But the joy of owning her very first home quickly became a nightmare. For years, she has been what she calls 'upside down', where her mortgage is underwater. "My home values are completely in shambles, and it doesn't help that investors are just coming in and take over the property and slap some renters in. So we have a combination of 'upsidedowness' of my own loans and my own position and property and value and then we have where investors are coming in and inviting people who are not from Northside to come and rent. And there are a lot of slumlords involved in that and things of that nature. And it brings a lot of people who really, truly do not have the heart for the Northside."
The Northside is one of the most impoverished, crime ridden neighborhoods in Minneapolis, affecting the economy in every way possible. "My daughter's cannot go outside and play," says Melissa. "I've been in my house for almost 11 years and they don't go outside and play. You don't know what happens. If they do go, there's a certain time that we will allow. Usually when we we grew up, we were able to go outside and play until the street lights come on. It doesn't work like that anymore."
And because of the long list of problems riding over the Northside for years, construction was stalled. New homes being built were far and few in-between. But today, with nearly 400 open lots, the housing market in North Minneapolis looks very different. Investors and developers have been scouting North, what many dub as a gold mine, rebounding the market.
The city of Minneapolis recently introduced the Build-Buy-Rehab program to help home owners purchase, build or rehab city-owned vacant lots or buildings, offering developers up to $75,000 and individuals up to $25,000 to build a new home on a North Side empty lot. "You cannot sell a brand new home in a distressed neighborhood such as North Minneapolis, any other blocks, for $200,000 and the neighbor across the street's house is worth $115,000, the one up the block is worth $80,000, $60,000. We need to focus on the current home owners right now and rehab-ing those particular homes or offering the help to bring those values up on current homes."
So now Melissa is working to maintain Northside home owners who are being driven out by inflated prices. "I would like to see, you know, that there just honest about it and they put the home owners first because right now it seems like the investor is the priority. With the city of Minneapolis being less than a mile away, they need to hear from current homeowners that we're living this nightmare right now. We're not capable of doing things as another home owner would do and we're in a situation where we're forced as our only option is to foreclose. And we don't want to do that. We've wasted time, energy, money. Our kids are growing up in these homes and going to school in these neighborhoods. We want to be able to stabilize the neighborhood and stay here."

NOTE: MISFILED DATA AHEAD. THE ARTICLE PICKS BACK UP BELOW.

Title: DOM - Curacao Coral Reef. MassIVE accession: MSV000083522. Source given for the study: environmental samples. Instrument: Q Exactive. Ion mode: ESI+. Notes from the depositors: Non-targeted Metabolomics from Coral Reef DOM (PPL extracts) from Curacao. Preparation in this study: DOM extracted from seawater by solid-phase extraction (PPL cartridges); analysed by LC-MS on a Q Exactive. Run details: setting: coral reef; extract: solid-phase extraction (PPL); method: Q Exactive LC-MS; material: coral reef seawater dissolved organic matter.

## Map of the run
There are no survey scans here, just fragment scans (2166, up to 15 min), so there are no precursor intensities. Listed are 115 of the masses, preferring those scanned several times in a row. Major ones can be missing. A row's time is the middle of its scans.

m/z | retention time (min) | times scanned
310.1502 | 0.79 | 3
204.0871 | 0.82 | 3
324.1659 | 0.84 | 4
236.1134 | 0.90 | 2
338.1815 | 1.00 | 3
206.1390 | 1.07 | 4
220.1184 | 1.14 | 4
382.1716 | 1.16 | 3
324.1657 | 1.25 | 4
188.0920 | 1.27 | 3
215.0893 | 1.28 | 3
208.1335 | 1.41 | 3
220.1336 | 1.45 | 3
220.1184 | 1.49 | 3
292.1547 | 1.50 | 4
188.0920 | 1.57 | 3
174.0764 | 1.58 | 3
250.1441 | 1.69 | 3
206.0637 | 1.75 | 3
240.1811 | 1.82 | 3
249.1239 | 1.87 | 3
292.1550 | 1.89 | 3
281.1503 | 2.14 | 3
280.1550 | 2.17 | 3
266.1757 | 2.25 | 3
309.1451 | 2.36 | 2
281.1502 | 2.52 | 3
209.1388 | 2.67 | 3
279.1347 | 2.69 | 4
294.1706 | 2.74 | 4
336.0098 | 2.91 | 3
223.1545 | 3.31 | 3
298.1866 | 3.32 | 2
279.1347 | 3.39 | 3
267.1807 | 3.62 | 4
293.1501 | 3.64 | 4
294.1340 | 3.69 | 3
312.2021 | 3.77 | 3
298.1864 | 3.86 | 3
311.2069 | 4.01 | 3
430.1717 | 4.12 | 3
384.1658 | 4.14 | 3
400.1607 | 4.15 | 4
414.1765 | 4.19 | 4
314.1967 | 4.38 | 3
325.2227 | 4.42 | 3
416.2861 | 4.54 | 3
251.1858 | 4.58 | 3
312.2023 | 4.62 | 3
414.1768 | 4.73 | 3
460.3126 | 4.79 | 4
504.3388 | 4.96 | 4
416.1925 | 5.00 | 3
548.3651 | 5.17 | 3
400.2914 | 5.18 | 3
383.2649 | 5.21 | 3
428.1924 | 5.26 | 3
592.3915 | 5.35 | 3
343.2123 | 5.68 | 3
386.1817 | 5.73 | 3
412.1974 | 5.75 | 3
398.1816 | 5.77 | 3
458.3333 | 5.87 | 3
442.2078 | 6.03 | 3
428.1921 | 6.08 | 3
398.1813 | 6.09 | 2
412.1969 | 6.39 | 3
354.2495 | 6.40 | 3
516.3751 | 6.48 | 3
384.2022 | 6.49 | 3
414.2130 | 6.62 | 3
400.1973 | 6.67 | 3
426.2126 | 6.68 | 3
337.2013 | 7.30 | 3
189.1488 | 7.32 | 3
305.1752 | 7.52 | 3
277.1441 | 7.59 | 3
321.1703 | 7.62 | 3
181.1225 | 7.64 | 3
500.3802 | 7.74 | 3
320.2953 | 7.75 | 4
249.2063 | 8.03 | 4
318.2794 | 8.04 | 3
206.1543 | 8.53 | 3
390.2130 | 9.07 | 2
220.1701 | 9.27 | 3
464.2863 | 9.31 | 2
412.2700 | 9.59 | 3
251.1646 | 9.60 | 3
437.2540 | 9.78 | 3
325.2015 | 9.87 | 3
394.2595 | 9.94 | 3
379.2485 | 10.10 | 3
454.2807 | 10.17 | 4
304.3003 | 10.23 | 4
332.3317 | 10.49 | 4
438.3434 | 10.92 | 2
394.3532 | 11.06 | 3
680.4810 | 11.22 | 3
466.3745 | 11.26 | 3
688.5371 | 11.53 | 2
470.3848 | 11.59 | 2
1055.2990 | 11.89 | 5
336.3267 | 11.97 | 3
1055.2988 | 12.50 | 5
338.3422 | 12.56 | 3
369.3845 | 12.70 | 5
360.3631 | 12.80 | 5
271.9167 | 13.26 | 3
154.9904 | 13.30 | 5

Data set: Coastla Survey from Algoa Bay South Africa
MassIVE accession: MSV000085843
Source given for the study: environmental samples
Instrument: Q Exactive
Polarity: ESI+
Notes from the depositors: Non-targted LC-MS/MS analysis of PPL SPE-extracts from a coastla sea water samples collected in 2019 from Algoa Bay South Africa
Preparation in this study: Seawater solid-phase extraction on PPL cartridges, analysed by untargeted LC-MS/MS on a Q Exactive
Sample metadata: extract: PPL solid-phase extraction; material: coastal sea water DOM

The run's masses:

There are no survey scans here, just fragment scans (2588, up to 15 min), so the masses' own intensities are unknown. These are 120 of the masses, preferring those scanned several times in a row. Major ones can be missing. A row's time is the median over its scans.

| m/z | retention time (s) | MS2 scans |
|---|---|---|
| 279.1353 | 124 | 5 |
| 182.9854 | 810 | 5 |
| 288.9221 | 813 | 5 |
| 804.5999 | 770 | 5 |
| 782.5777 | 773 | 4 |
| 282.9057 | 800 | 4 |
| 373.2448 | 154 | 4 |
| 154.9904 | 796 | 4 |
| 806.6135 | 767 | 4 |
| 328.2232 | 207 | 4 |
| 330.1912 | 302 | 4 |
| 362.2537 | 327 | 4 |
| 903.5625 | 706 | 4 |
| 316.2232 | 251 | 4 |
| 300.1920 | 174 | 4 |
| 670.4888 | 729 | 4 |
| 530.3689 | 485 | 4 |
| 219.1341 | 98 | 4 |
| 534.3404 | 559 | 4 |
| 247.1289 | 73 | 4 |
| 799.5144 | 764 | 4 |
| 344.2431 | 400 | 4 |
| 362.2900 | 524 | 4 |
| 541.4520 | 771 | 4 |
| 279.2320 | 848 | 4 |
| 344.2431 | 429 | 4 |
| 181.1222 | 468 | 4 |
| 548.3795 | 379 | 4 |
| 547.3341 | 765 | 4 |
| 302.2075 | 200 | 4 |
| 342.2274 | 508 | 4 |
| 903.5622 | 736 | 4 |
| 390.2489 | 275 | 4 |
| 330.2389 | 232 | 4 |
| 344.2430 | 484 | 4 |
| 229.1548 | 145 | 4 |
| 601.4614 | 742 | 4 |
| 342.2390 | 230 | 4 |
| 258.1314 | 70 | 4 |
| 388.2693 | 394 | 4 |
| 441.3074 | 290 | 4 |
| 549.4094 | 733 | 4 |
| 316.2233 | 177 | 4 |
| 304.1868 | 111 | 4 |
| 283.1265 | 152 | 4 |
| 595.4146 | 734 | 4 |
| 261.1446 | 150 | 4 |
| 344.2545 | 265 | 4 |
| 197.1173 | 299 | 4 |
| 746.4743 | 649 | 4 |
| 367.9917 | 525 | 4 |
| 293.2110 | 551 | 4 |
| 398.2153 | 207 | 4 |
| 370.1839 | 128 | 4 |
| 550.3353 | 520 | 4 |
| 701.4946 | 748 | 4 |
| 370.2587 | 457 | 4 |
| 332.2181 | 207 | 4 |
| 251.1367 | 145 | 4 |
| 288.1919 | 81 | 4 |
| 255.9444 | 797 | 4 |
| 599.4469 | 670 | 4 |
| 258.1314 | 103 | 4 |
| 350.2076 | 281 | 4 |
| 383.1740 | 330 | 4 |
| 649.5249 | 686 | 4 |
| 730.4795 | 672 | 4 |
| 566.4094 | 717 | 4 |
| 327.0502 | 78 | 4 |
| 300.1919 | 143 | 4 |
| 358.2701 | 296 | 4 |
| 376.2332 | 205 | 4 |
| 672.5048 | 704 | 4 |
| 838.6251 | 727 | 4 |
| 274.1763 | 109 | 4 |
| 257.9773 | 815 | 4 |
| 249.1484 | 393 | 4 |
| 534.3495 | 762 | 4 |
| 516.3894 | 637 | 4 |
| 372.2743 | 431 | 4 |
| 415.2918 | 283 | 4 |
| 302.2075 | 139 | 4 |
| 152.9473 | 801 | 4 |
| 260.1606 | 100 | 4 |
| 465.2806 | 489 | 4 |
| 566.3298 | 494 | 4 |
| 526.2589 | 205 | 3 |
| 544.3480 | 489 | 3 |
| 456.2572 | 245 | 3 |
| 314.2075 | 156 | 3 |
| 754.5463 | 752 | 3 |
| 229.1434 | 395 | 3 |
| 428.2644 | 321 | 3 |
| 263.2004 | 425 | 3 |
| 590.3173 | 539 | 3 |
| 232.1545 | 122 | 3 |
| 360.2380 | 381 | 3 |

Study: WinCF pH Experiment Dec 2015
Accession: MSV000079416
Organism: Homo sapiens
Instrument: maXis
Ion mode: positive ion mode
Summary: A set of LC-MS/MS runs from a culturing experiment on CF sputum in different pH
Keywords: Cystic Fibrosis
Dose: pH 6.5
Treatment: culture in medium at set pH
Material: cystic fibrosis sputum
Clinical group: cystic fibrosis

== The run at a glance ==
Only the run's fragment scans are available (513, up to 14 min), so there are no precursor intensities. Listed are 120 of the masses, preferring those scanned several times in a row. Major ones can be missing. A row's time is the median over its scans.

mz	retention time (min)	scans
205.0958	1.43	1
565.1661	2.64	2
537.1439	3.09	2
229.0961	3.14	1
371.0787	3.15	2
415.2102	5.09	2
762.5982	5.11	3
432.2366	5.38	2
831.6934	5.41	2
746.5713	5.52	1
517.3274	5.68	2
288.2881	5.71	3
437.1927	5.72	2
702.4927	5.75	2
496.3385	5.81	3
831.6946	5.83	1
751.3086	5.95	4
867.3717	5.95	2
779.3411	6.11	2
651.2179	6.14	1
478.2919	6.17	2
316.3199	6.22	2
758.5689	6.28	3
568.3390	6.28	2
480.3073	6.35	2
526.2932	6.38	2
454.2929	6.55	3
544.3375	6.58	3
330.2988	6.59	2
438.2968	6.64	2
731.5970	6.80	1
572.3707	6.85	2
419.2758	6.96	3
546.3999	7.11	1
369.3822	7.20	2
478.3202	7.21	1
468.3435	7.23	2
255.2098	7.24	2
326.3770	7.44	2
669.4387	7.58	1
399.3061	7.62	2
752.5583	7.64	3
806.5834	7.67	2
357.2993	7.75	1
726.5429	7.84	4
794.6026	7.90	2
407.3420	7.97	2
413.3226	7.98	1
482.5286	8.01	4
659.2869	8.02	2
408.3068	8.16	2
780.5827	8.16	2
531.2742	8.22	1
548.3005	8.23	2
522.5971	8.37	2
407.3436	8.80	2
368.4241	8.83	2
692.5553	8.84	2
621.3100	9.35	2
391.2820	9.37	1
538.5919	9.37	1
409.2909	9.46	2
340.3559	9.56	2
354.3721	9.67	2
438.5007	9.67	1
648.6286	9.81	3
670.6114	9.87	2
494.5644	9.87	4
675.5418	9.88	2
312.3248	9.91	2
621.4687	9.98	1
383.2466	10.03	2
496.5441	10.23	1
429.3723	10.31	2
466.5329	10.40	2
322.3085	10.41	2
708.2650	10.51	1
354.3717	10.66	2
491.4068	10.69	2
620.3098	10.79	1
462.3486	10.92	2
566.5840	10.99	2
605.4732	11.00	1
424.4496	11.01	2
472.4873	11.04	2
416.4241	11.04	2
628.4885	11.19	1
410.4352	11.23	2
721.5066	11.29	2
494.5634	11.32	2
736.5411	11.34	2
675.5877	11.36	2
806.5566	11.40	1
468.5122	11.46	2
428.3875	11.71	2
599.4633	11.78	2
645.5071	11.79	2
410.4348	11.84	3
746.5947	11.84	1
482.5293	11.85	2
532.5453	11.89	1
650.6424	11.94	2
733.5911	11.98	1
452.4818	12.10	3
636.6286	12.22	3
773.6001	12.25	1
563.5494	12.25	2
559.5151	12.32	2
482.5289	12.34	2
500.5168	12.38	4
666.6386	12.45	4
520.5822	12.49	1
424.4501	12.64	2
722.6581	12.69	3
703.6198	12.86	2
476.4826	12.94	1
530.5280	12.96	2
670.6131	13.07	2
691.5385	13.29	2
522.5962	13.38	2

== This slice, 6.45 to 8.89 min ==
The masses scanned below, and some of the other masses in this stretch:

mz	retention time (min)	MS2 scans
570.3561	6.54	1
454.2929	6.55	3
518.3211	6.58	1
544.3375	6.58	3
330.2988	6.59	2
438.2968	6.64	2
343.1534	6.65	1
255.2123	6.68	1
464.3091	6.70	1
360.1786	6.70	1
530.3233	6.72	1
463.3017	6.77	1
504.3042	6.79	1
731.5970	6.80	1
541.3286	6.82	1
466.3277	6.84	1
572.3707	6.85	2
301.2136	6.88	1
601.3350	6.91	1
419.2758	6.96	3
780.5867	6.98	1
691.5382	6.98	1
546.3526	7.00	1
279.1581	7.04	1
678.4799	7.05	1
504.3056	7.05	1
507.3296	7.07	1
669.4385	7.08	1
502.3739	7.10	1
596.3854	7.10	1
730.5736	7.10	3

Although many cracks remain following the fallout of the recession and the 2011 tornado that ripped through the community, a lot has changed on the Northside and recovery has been evident. "North has definitely had a lot of investment," says Emily Green. "It has had incredible amounts of investment from the foreclosure crisis and it has a lot of investment from the tornado that came in. And so, when you look at what that investment comes out to be, it's into businesses and it's into restoring the housing stock."
Forecast of the Twin Cities Housing Market
In a hot, sellers market, buyers have to be ready to seal the deal faster than ever. "People should plan ahead," says Realtor Ryan Fischer. "They should talk to their real estate professional and make sure they have a good strategy to buy their next house."
Lea and her husband learned quickly how fast they had to jump to buy their home in Richfield. "We had a great agent. She fought for us. She was there with us. She knew if the house was a right fit for us or not."
Although it seems like we're inching closer to reliving the housing crash almost a decade ago, experts believe the current hot market will simmer down. "I think we've got plenty of time left before there's any kind of crash in the market. I think right now things are kind of plateauing a little bit where prices aren't sky rocketing quite as much as they did over the last 365 days," says Fischer.
So what’s the next year look like for the housing market? "I know that home builders are working as hard as they can to build homes that are in that price range and that's certainly going to help some and will add to the supply. But I see this continuing on into probably 2018, that there are just not going to be as many homes as there has been. And I think the problem or issue will start to correct itself as we go through 2018, but I think again, we are going to see way more buyers than sellers," says Tousley.